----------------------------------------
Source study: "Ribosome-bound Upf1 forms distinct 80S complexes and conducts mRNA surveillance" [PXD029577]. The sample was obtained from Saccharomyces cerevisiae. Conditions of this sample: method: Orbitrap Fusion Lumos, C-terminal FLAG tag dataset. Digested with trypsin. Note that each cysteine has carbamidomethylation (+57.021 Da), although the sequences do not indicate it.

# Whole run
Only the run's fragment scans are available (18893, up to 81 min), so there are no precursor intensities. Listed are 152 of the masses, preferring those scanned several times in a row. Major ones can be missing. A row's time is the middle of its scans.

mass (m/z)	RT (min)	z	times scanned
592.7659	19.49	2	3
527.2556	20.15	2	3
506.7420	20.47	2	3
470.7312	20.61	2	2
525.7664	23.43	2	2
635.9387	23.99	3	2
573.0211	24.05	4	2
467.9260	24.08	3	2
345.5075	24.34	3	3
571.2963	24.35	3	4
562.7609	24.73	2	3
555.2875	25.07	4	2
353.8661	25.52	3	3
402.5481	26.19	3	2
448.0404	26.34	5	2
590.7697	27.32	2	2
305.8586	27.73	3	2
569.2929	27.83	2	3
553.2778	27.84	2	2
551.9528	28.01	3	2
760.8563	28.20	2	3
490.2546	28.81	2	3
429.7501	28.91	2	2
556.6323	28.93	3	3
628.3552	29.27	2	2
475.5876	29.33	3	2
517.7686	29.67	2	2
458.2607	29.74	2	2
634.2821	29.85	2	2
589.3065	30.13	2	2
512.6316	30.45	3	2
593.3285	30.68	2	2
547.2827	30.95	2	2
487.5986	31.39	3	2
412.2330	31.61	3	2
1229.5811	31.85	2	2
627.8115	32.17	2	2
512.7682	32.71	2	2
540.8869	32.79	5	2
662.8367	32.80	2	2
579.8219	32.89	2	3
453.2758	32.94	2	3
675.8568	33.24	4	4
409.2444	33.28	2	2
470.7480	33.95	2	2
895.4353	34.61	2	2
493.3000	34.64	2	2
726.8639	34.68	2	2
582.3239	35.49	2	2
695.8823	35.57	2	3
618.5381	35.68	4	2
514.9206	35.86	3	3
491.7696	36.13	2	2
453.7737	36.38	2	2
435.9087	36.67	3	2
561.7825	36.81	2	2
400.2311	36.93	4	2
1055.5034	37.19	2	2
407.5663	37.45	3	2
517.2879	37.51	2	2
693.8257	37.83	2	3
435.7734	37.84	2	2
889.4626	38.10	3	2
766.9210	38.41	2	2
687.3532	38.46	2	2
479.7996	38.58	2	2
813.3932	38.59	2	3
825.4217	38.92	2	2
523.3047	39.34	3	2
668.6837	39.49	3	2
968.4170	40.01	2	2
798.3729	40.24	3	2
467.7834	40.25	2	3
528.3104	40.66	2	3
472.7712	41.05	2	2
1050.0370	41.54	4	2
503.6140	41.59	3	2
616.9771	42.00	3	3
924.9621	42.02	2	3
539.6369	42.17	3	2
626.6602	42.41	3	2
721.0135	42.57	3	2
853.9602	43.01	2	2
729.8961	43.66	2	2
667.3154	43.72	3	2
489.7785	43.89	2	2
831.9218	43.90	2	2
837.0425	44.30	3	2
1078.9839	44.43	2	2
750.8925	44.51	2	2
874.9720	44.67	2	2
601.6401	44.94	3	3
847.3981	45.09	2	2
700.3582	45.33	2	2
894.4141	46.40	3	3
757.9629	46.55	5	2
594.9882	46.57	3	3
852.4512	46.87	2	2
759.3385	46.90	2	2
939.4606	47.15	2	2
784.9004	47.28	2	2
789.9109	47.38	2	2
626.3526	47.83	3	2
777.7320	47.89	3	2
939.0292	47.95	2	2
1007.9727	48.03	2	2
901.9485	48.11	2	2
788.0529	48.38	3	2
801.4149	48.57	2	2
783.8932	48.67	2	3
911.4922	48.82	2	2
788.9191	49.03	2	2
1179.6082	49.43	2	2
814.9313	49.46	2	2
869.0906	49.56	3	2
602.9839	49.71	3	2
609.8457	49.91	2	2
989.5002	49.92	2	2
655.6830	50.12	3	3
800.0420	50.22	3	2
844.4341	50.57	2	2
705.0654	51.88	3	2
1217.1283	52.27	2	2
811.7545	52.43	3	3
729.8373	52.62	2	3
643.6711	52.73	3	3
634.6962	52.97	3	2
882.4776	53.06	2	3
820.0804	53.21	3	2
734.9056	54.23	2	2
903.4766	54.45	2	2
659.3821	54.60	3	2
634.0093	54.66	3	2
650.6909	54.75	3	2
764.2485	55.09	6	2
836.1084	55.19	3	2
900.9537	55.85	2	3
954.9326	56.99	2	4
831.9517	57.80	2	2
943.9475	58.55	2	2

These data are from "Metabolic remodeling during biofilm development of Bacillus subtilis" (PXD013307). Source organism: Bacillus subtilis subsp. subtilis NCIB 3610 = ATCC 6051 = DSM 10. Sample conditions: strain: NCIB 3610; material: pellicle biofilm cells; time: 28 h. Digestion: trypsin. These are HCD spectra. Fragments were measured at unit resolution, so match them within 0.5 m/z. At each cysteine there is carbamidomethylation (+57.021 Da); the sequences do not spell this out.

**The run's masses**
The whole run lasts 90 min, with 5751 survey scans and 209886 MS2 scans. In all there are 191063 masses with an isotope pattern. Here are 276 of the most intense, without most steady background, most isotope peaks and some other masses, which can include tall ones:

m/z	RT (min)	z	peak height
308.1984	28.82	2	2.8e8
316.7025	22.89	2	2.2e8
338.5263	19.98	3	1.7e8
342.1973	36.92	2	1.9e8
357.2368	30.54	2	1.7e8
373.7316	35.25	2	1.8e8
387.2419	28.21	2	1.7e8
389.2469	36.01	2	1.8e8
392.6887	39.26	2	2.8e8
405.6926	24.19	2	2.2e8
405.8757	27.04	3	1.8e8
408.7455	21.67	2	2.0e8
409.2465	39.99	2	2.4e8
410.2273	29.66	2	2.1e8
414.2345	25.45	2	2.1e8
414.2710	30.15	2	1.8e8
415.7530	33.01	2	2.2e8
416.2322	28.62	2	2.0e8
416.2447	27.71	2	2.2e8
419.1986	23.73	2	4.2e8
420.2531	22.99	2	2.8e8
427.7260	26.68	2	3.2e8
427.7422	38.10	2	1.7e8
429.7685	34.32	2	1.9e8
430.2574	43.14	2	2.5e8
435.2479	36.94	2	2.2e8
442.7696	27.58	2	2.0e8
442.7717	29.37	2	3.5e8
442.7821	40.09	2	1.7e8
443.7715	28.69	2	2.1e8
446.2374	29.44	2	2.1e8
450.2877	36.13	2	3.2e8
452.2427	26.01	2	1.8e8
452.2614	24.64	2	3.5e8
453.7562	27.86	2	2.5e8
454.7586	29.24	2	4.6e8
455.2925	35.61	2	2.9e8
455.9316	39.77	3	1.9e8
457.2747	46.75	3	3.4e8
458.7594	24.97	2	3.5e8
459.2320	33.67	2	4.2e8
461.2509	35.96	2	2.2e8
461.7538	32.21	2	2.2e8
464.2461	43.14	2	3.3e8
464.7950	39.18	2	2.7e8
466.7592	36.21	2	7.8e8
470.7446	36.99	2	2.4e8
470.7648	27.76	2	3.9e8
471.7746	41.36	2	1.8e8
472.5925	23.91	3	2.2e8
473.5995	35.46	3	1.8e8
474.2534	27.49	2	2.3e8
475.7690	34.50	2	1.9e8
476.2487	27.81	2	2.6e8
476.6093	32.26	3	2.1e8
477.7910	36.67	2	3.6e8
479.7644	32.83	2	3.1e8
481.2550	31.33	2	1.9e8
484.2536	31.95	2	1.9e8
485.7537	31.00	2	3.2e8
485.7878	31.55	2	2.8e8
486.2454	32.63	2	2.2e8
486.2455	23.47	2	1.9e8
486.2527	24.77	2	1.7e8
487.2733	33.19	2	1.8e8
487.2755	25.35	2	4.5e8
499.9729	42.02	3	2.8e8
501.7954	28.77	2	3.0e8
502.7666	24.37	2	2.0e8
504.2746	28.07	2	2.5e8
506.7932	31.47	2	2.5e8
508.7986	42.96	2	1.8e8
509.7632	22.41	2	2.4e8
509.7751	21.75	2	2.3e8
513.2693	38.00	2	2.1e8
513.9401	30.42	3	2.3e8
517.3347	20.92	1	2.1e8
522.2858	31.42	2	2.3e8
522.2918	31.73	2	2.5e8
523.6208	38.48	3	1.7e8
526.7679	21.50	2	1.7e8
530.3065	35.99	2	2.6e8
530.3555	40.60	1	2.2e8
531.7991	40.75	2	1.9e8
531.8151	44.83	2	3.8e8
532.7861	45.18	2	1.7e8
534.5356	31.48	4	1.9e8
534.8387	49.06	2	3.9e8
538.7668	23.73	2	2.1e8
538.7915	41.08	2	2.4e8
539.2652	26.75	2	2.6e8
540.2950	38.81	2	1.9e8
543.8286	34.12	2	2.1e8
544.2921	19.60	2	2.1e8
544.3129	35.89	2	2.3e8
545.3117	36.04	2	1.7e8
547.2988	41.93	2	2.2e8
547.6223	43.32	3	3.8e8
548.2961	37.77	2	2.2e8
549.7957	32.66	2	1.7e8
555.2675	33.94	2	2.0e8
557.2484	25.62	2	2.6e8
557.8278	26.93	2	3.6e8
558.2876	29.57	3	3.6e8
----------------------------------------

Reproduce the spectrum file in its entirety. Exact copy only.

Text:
Source study: "Ribosome-bound Upf1 forms distinct 80S complexes and conducts mRNA surveillance" [PXD029577]. The sample was obtained from Saccharomyces cerevisiae. Conditions of this sample: method: Orbitrap Fusion Lumos, C-terminal FLAG tag dataset. Digested with trypsin. Note that each cysteine has carbamidomethylation (+57.021 Da), although the sequences do not indicate it.

# Whole run
Only the run's fragment scans are available (18893, up to 81 min), so there are no precursor intensities. Listed are 152 of the masses, preferring those scanned several times in a row. Major ones can be missing. A row's time is the middle of its scans.

mass (m/z)	RT (min)	z	times scanned
592.7659	19.49	2	3
527.2556	20.15	2	3
506.7420	20.47	2	3
470.7312	20.61	2	2
525.7664	23.43	2	2
635.9387	23.99	3	2
573.0211	24.05	4	2
467.9260	24.08	3	2
345.5075	24.34	3	3
571.2963	24.35	3	4
562.7609	24.73	2	3
555.2875	25.07	4	2
353.8661	25.52	3	3
402.5481	26.19	3	2
448.0404	26.34	5	2
590.7697	27.32	2	2
305.8586	27.73	3	2
569.2929	27.83	2	3
553.2778	27.84	2	2
551.9528	28.01	3	2
760.8563	28.20	2	3
490.2546	28.81	2	3
429.7501	28.91	2	2
556.6323	28.93	3	3
628.3552	29.27	2	2
475.5876	29.33	3	2
517.7686	29.67	2	2
458.2607	29.74	2	2
634.2821	29.85	2	2
589.3065	30.13	2	2
512.6316	30.45	3	2
593.3285	30.68	2	2
547.2827	30.95	2	2
487.5986	31.39	3	2
412.2330	31.61	3	2
1229.5811	31.85	2	2
627.8115	32.17	2	2
512.7682	32.71	2	2
540.8869	32.79	5	2
662.8367	32.80	2	2
579.8219	32.89	2	3
453.2758	32.94	2	3
675.8568	33.24	4	4
409.2444	33.28	2	2
470.7480	33.95	2	2
895.4353	34.61	2	2
493.3000	34.64	2	2
726.8639	34.68	2	2
582.3239	35.49	2	2
695.8823	35.57	2	3
618.5381	35.68	4	2
514.9206	35.86	3	3
491.7696	36.13	2	2
453.7737	36.38	2	2
435.9087	36.67	3	2
561.7825	36.81	2	2
400.2311	36.93	4	2
1055.5034	37.19	2	2
407.5663	37.45	3	2
517.2879	37.51	2	2
693.8257	37.83	2	3
435.7734	37.84	2	2
889.4626	38.10	3	2
766.9210	38.41	2	2
687.3532	38.46	2	2
479.7996	38.58	2	2
813.3932	38.59	2	3
825.4217	38.92	2	2
523.3047	39.34	3	2
668.6837	39.49	3	2
968.4170	40.01	2	2
798.3729	40.24	3	2
467.7834	40.25	2	3
528.3104	40.66	2	3
472.7712	41.05	2	2
1050.0370	41.54	4	2
503.6140	41.59	3	2
616.9771	42.00	3	3
924.9621	42.02	2	3
539.6369	42.17	3	2
626.6602	42.41	3	2
721.0135	42.57	3	2
853.9602	43.01	2	2
729.8961	43.66	2	2
667.3154	43.72	3	2
489.7785	43.89	2	2
831.9218	43.90	2	2
837.0425	44.30	3	2
1078.9839	44.43	2	2
750.8925	44.51	2	2
874.9720	44.67	2	2
601.6401	44.94	3	3
847.3981	45.09	2	2
700.3582	45.33	2	2
894.4141	46.40	3	3
757.9629	46.55	5	2
594.9882	46.57	3	3
852.4512	46.87	2	2
759.3385	46.90	2	2
939.4606	47.15	2	2
784.9004	47.28	2	2
789.9109	47.38	2	2
626.3526	47.83	3	2
777.7320	47.89	3	2
939.0292	47.95	2	2
1007.9727	48.03	2	2
901.9485	48.11	2	2
788.0529	48.38	3	2
801.4149	48.57	2	2
783.8932	48.67	2	3
911.4922	48.82	2	2
788.9191	49.03	2	2
1179.6082	49.43	2	2
814.9313	49.46	2	2
869.0906	49.56	3	2
602.9839	49.71	3	2
609.8457	49.91	2	2
989.5002	49.92	2	2
655.6830	50.12	3	3
800.0420	50.22	3	2
844.4341	50.57	2	2
705.0654	51.88	3	2
1217.1283	52.27	2	2
811.7545	52.43	3	3
729.8373	52.62	2	3
643.6711	52.73	3	3
634.6962	52.97	3	2
882.4776	53.06	2	3
820.0804	53.21	3	2
734.9056	54.23	2	2
903.4766	54.45	2	2
659.3821	54.60	3	2
634.0093	54.66	3	2
650.6909	54.75	3	2
764.2485	55.09	6	2
836.1084	55.19	3	2
900.9537	55.85	2	3
954.9326	56.99	2	4
831.9517	57.80	2	2
943.9475	58.55	2	2

These data are from "Metabolic remodeling during biofilm development of Bacillus subtilis" (PXD013307). Source organism: Bacillus subtilis subsp. subtilis NCIB 3610 = ATCC 6051 = DSM 10. Sample conditions: strain: NCIB 3610; material: pellicle biofilm cells; time: 28 h. Digestion: trypsin. These are HCD spectra. Fragments were measured at unit resolution, so match them within 0.5 m/z. At each cysteine there is carbamidomethylation (+57.021 Da); the sequences do not spell this out.

**The run's masses**
The whole run lasts 90 min, with 5751 survey scans and 209886 MS2 scans. In all there are 191063 masses with an isotope pattern. Here are 276 of the most intense, without most steady background, most isotope peaks and some other masses, which can include tall ones:

m/z	RT (min)	z	peak height
308.1984	28.82	2	2.8e8
316.7025	22.89	2	2.2e8
338.5263	19.98	3	1.7e8
342.1973	36.92	2	1.9e8
357.2368	30.54	2	1.7e8
373.7316	35.25	2	1.8e8
387.2419	28.21	2	1.7e8
389.2469	36.01	2	1.8e8
392.6887	39.26	2	2.8e8
405.6926	24.19	2	2.2e8
405.8757	27.04	3	1.8e8
408.7455	21.67	2	2.0e8
409.2465	39.99	2	2.4e8
410.2273	29.66	2	2.1e8
414.2345	25.45	2	2.1e8
414.2710	30.15	2	1.8e8
415.7530	33.01	2	2.2e8
416.2322	28.62	2	2.0e8
416.2447	27.71	2	2.2e8
419.1986	23.73	2	4.2e8
420.2531	22.99	2	2.8e8
427.7260	26.68	2	3.2e8
427.7422	38.10	2	1.7e8
429.7685	34.32	2	1.9e8
430.2574	43.14	2	2.5e8
435.2479	36.94	2	2.2e8
442.7696	27.58	2	2.0e8
442.7717	29.37	2	3.5e8
442.7821	40.09	2	1.7e8
443.7715	28.69	2	2.1e8
446.2374	29.44	2	2.1e8
450.2877	36.13	2	3.2e8
452.2427	26.01	2	1.8e8
452.2614	24.64	2	3.5e8
453.7562	27.86	2	2.5e8
454.7586	29.24	2	4.6e8
455.2925	35.61	2	2.9e8
455.9316	39.77	3	1.9e8
457.2747	46.75	3	3.4e8
458.7594	24.97	2	3.5e8
459.2320	33.67	2	4.2e8
461.2509	35.96	2	2.2e8
461.7538	32.21	2	2.2e8
464.2461	43.14	2	3.3e8
464.7950	39.18	2	2.7e8
466.7592	36.21	2	7.8e8
470.7446	36.99	2	2.4e8
470.7648	27.76	2	3.9e8
471.7746	41.36	2	1.8e8
472.5925	23.91	3	2.2e8
473.5995	35.46	3	1.8e8
474.2534	27.49	2	2.3e8
475.7690	34.50	2	1.9e8
476.2487	27.81	2	2.6e8
476.6093	32.26	3	2.1e8
477.7910	36.67	2	3.6e8
479.7644	32.83	2	3.1e8
481.2550	31.33	2	1.9e8
484.2536	31.95	2	1.9e8
485.7537	31.00	2	3.2e8
485.7878	31.55	2	2.8e8
486.2454	32.63	2	2.2e8
486.2455	23.47	2	1.9e8
486.2527	24.77	2	1.7e8
487.2733	33.19	2	1.8e8
487.2755	25.35	2	4.5e8
499.9729	42.02	3	2.8e8
501.7954	28.77	2	3.0e8
502.7666	24.37	2	2.0e8
504.2746	28.07	2	2.5e8
506.7932	31.47	2	2.5e8
508.7986	42.96	2	1.8e8
509.7632	22.41	2	2.4e8
509.7751	21.75	2	2.3e8
513.2693	38.00	2	2.1e8
513.9401	30.42	3	2.3e8
517.3347	20.92	1	2.1e8
522.2858	31.42	2	2.3e8
522.2918	31.73	2	2.5e8
523.6208	38.48	3	1.7e8
526.7679	21.50	2	1.7e8
530.3065	35.99	2	2.6e8
530.3555	40.60	1	2.2e8
531.7991	40.75	2	1.9e8
531.8151	44.83	2	3.8e8
532.7861	45.18	2	1.7e8
534.5356	31.48	4	1.9e8
534.8387	49.06	2	3.9e8
538.7668	23.73	2	2.1e8
538.7915	41.08	2	2.4e8
539.2652	26.75	2	2.6e8
540.2950	38.81	2	1.9e8
543.8286	34.12	2	2.1e8
544.2921	19.60	2	2.1e8
544.3129	35.89	2	2.3e8
545.3117	36.04	2	1.7e8
547.2988	41.93	2	2.2e8
547.6223	43.32	3	3.8e8
548.2961	37.77	2	2.2e8
549.7957	32.66	2	1.7e8
555.2675	33.94	2	2.0e8
557.2484	25.62	2	2.6e8
557.8278	26.93	2	3.6e8
558.2876	29.57	3	3.6e8